I fear witnessing a student who completes one, two, especially four years at a traveling high school and doesn’t truly know what it was all for. A bottleneck of unprocessed experiences can make things very hard and emotionally painful for anybody.

Travel Writer’s Catch 22

Upon identifying the existence of such a bottleneck, this seems to be a frequent follow-up realization:

If I spend more time writing about my experiences, don’t I cut down on my experience time?

Yup. That’s called Travel Writer’s Catch-22 by those who are afflicted. The following is an excerpt from a Vagabondish article, “Are you a victim of Travel Writer’s Catch-22?”

Every word I type is a lost opportunity somewhere in the world. When I arrived via high-speed train in Kagoshima, Japan, my days in the city were spent in an internet cafe, updating my blog entries. Of course, I got out every so often to walk around town and visit the nearest hot springs. But what should have been a grand opportunity to explore and meet new people was overshadowed by the need to share other past experiences with strangers around the world.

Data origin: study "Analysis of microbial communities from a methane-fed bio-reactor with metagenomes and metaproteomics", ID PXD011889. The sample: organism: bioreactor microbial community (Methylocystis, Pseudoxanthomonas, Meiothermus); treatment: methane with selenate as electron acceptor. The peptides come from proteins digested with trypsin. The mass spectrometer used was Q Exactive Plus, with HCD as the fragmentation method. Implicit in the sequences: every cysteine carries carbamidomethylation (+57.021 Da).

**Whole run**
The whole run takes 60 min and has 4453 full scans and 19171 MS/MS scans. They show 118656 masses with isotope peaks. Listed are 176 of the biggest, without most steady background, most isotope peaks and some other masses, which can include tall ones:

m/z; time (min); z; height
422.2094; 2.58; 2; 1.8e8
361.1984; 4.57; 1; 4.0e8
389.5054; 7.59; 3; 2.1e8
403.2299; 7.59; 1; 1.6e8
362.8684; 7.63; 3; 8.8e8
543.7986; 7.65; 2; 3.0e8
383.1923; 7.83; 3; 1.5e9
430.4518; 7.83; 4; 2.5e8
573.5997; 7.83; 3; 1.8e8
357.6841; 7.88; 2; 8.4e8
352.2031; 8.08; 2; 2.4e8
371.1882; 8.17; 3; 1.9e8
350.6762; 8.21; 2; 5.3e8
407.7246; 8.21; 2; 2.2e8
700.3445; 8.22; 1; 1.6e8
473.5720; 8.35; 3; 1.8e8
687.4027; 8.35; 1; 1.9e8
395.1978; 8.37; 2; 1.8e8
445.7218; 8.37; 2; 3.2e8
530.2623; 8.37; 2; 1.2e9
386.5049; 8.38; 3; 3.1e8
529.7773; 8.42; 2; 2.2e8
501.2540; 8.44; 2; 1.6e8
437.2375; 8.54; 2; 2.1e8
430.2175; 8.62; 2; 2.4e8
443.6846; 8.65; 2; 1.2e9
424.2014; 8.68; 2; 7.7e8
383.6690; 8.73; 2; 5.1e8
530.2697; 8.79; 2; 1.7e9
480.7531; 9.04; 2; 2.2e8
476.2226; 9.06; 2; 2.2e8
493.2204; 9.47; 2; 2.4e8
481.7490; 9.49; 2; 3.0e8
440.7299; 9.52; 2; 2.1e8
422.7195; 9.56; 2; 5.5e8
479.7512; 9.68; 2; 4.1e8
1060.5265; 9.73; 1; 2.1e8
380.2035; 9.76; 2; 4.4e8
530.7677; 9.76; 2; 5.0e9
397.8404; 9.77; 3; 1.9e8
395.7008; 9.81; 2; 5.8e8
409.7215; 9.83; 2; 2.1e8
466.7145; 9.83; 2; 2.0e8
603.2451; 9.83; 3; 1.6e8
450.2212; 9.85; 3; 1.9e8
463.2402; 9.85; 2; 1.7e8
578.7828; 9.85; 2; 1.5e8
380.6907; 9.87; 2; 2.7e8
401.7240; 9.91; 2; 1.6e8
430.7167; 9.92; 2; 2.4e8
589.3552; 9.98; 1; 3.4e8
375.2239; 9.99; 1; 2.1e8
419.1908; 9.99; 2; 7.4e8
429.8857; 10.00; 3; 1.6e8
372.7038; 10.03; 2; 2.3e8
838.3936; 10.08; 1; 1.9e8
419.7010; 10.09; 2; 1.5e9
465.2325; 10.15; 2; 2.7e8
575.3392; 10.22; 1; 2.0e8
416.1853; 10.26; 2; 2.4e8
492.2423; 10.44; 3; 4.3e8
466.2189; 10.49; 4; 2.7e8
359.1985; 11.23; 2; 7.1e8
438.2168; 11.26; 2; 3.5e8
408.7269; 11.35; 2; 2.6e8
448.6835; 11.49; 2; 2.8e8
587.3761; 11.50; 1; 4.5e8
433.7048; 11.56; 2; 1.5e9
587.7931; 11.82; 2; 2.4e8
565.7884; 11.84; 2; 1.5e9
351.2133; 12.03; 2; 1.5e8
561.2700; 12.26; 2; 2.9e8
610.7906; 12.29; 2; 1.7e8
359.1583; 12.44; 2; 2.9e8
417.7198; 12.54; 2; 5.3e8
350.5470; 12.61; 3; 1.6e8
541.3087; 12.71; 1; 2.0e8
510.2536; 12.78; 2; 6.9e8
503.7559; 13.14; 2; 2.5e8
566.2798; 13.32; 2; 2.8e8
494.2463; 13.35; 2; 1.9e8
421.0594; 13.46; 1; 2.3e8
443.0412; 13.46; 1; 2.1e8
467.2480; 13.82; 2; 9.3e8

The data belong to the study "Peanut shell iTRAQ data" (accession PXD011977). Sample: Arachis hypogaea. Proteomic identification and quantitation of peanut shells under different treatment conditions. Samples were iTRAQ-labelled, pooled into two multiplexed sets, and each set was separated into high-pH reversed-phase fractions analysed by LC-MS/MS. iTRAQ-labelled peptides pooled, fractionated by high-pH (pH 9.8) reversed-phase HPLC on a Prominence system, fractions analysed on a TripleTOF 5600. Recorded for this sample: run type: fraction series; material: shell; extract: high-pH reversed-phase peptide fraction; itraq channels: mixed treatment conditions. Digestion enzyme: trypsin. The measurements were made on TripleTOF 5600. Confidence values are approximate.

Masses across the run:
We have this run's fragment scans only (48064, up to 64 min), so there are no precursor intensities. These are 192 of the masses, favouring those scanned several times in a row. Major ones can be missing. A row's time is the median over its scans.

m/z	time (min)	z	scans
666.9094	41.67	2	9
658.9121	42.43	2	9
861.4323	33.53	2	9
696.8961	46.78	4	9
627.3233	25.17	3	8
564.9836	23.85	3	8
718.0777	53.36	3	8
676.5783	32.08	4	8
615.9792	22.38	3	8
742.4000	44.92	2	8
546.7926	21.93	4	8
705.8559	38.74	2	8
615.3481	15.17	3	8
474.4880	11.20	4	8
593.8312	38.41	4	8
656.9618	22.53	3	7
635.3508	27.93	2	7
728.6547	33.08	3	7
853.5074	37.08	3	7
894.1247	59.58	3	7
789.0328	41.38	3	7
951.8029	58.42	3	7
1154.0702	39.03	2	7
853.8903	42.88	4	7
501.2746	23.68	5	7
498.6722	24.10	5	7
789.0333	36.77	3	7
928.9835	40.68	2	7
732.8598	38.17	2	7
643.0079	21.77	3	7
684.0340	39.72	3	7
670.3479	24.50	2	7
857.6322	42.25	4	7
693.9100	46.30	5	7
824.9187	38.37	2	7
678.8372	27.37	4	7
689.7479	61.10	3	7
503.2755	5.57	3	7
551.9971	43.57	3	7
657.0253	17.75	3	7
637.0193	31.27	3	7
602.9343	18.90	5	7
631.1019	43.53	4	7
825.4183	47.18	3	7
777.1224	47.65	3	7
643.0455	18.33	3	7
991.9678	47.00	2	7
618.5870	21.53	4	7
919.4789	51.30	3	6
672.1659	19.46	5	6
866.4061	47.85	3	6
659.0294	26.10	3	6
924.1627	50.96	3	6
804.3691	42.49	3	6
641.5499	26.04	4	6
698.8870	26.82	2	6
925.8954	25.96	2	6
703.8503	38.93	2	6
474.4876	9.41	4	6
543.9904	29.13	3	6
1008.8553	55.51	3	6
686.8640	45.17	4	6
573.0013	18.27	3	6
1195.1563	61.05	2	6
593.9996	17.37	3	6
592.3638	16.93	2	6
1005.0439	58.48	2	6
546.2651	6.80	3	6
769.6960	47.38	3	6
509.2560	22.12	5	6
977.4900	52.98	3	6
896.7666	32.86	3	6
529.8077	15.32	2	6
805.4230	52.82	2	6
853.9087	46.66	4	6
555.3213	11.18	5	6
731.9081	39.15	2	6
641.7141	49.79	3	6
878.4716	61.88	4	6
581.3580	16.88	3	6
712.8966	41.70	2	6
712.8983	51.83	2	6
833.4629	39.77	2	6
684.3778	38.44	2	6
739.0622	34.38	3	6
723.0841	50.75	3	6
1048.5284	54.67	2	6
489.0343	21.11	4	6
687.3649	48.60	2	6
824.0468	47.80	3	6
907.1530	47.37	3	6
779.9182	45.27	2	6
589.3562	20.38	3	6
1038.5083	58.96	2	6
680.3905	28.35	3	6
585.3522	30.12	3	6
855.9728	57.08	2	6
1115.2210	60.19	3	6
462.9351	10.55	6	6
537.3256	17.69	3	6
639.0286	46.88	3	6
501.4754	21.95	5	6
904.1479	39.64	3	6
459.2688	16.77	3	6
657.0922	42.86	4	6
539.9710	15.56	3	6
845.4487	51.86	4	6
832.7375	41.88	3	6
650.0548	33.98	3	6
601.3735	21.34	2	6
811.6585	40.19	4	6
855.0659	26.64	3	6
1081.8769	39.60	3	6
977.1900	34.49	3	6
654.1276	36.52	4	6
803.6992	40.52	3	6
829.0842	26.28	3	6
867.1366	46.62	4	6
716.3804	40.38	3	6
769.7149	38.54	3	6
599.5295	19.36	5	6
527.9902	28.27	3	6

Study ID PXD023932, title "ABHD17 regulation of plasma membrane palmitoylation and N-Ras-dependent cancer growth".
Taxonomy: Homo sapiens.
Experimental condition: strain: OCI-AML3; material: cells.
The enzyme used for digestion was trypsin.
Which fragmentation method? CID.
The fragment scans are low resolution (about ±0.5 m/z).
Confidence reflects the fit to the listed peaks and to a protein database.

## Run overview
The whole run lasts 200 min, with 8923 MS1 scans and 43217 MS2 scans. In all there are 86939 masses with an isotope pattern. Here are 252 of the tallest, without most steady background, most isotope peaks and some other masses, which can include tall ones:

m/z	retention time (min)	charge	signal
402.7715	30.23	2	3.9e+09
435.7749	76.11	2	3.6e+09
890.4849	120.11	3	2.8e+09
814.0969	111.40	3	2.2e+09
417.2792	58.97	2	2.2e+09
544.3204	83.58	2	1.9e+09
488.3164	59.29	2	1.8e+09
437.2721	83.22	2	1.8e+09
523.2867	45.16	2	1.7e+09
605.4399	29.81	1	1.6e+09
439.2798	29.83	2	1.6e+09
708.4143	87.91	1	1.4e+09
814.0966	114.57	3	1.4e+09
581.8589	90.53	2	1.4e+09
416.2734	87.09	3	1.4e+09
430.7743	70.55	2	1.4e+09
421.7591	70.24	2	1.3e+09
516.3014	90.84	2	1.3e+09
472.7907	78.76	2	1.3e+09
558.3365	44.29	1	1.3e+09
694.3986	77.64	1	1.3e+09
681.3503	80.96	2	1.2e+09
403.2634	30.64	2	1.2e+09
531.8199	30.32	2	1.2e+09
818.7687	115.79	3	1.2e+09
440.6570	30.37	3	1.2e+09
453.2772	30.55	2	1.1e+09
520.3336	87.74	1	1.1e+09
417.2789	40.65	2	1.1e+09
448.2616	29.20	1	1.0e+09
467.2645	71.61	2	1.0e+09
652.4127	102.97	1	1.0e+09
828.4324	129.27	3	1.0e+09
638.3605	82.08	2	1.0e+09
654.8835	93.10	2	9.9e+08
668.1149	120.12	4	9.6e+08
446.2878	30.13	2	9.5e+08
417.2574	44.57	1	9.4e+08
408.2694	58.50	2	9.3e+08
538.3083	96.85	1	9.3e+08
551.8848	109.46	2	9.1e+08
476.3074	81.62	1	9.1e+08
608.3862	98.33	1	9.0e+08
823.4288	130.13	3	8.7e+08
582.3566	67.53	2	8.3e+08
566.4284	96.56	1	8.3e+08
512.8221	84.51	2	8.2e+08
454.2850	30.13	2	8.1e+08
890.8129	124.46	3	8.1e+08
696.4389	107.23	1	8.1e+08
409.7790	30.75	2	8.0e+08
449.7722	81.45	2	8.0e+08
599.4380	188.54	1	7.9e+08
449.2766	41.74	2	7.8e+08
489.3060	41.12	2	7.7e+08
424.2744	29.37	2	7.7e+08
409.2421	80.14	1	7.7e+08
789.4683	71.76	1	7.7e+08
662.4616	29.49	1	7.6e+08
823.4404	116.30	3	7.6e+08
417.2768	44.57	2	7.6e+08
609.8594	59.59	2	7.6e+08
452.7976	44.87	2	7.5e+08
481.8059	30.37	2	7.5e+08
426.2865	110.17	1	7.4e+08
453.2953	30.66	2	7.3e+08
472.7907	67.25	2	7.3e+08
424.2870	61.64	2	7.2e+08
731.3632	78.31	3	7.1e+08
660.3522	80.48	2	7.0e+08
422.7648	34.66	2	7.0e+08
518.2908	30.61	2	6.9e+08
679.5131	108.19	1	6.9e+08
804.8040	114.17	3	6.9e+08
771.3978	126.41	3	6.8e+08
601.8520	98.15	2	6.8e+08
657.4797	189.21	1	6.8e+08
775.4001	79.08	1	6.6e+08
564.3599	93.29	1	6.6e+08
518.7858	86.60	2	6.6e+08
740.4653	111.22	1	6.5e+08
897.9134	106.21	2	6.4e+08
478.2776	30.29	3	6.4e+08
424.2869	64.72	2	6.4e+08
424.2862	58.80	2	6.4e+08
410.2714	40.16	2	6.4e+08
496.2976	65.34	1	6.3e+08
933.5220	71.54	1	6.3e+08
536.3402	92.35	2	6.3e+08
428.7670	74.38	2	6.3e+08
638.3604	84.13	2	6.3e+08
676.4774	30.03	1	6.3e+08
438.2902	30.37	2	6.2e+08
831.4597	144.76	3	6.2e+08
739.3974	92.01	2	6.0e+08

So it has been and so shall it be with travel writers, bloggers, and other aspiring novelists. It’s the ultimate travel writer’s Catch-22: feeling the urge to be out on the road at every moment of every day, yet feeling so restricted by your profession that one feels the need to take time from traveling to huddle in a corner and let the words flow.

Did I ever cut a traveling experience short by the subconscious need to get the most recent one on paper before I began anew? Even now, as I pound the keyboard while listening to the rain gently pound the roof of my meditation hut in New Zealand, I know I’ve been devoting entirely too much time to my writing (no offense to present company). There are forest trails to be run in my new barefoot style, waterfalls to be explored, meditation techniques to practice, and visiting monks whom I would love to engage in Dhamma discussions.

How can we, as writers, find the means to keep the poetry in our words without sacrificing too much time in the traveling world?

Experiment to find your voice

To my knowledge, there is no perfect equation that all can use in order to strike that balance between experience and processing time. Homework, books, projects, trips, community building, sports, and other desires or pressures will tug at one’s attention and make it difficult to prioritize processing time for maximum personal benefit. 

Over my years on the road, I have witnessed in people who prioritize - even slightly - the documentation of their experiences:

  • more emotional stability
  • more ease with forming concluding thoughts about a place or experience
  • more clarity in drive or future path

It will take time to experiment with travel writing techniques in order to access inner thoughts, make the most meaning out of your world experiences, and utilize time most wisely for maximum gain. That time, however, will be fun and rewarding.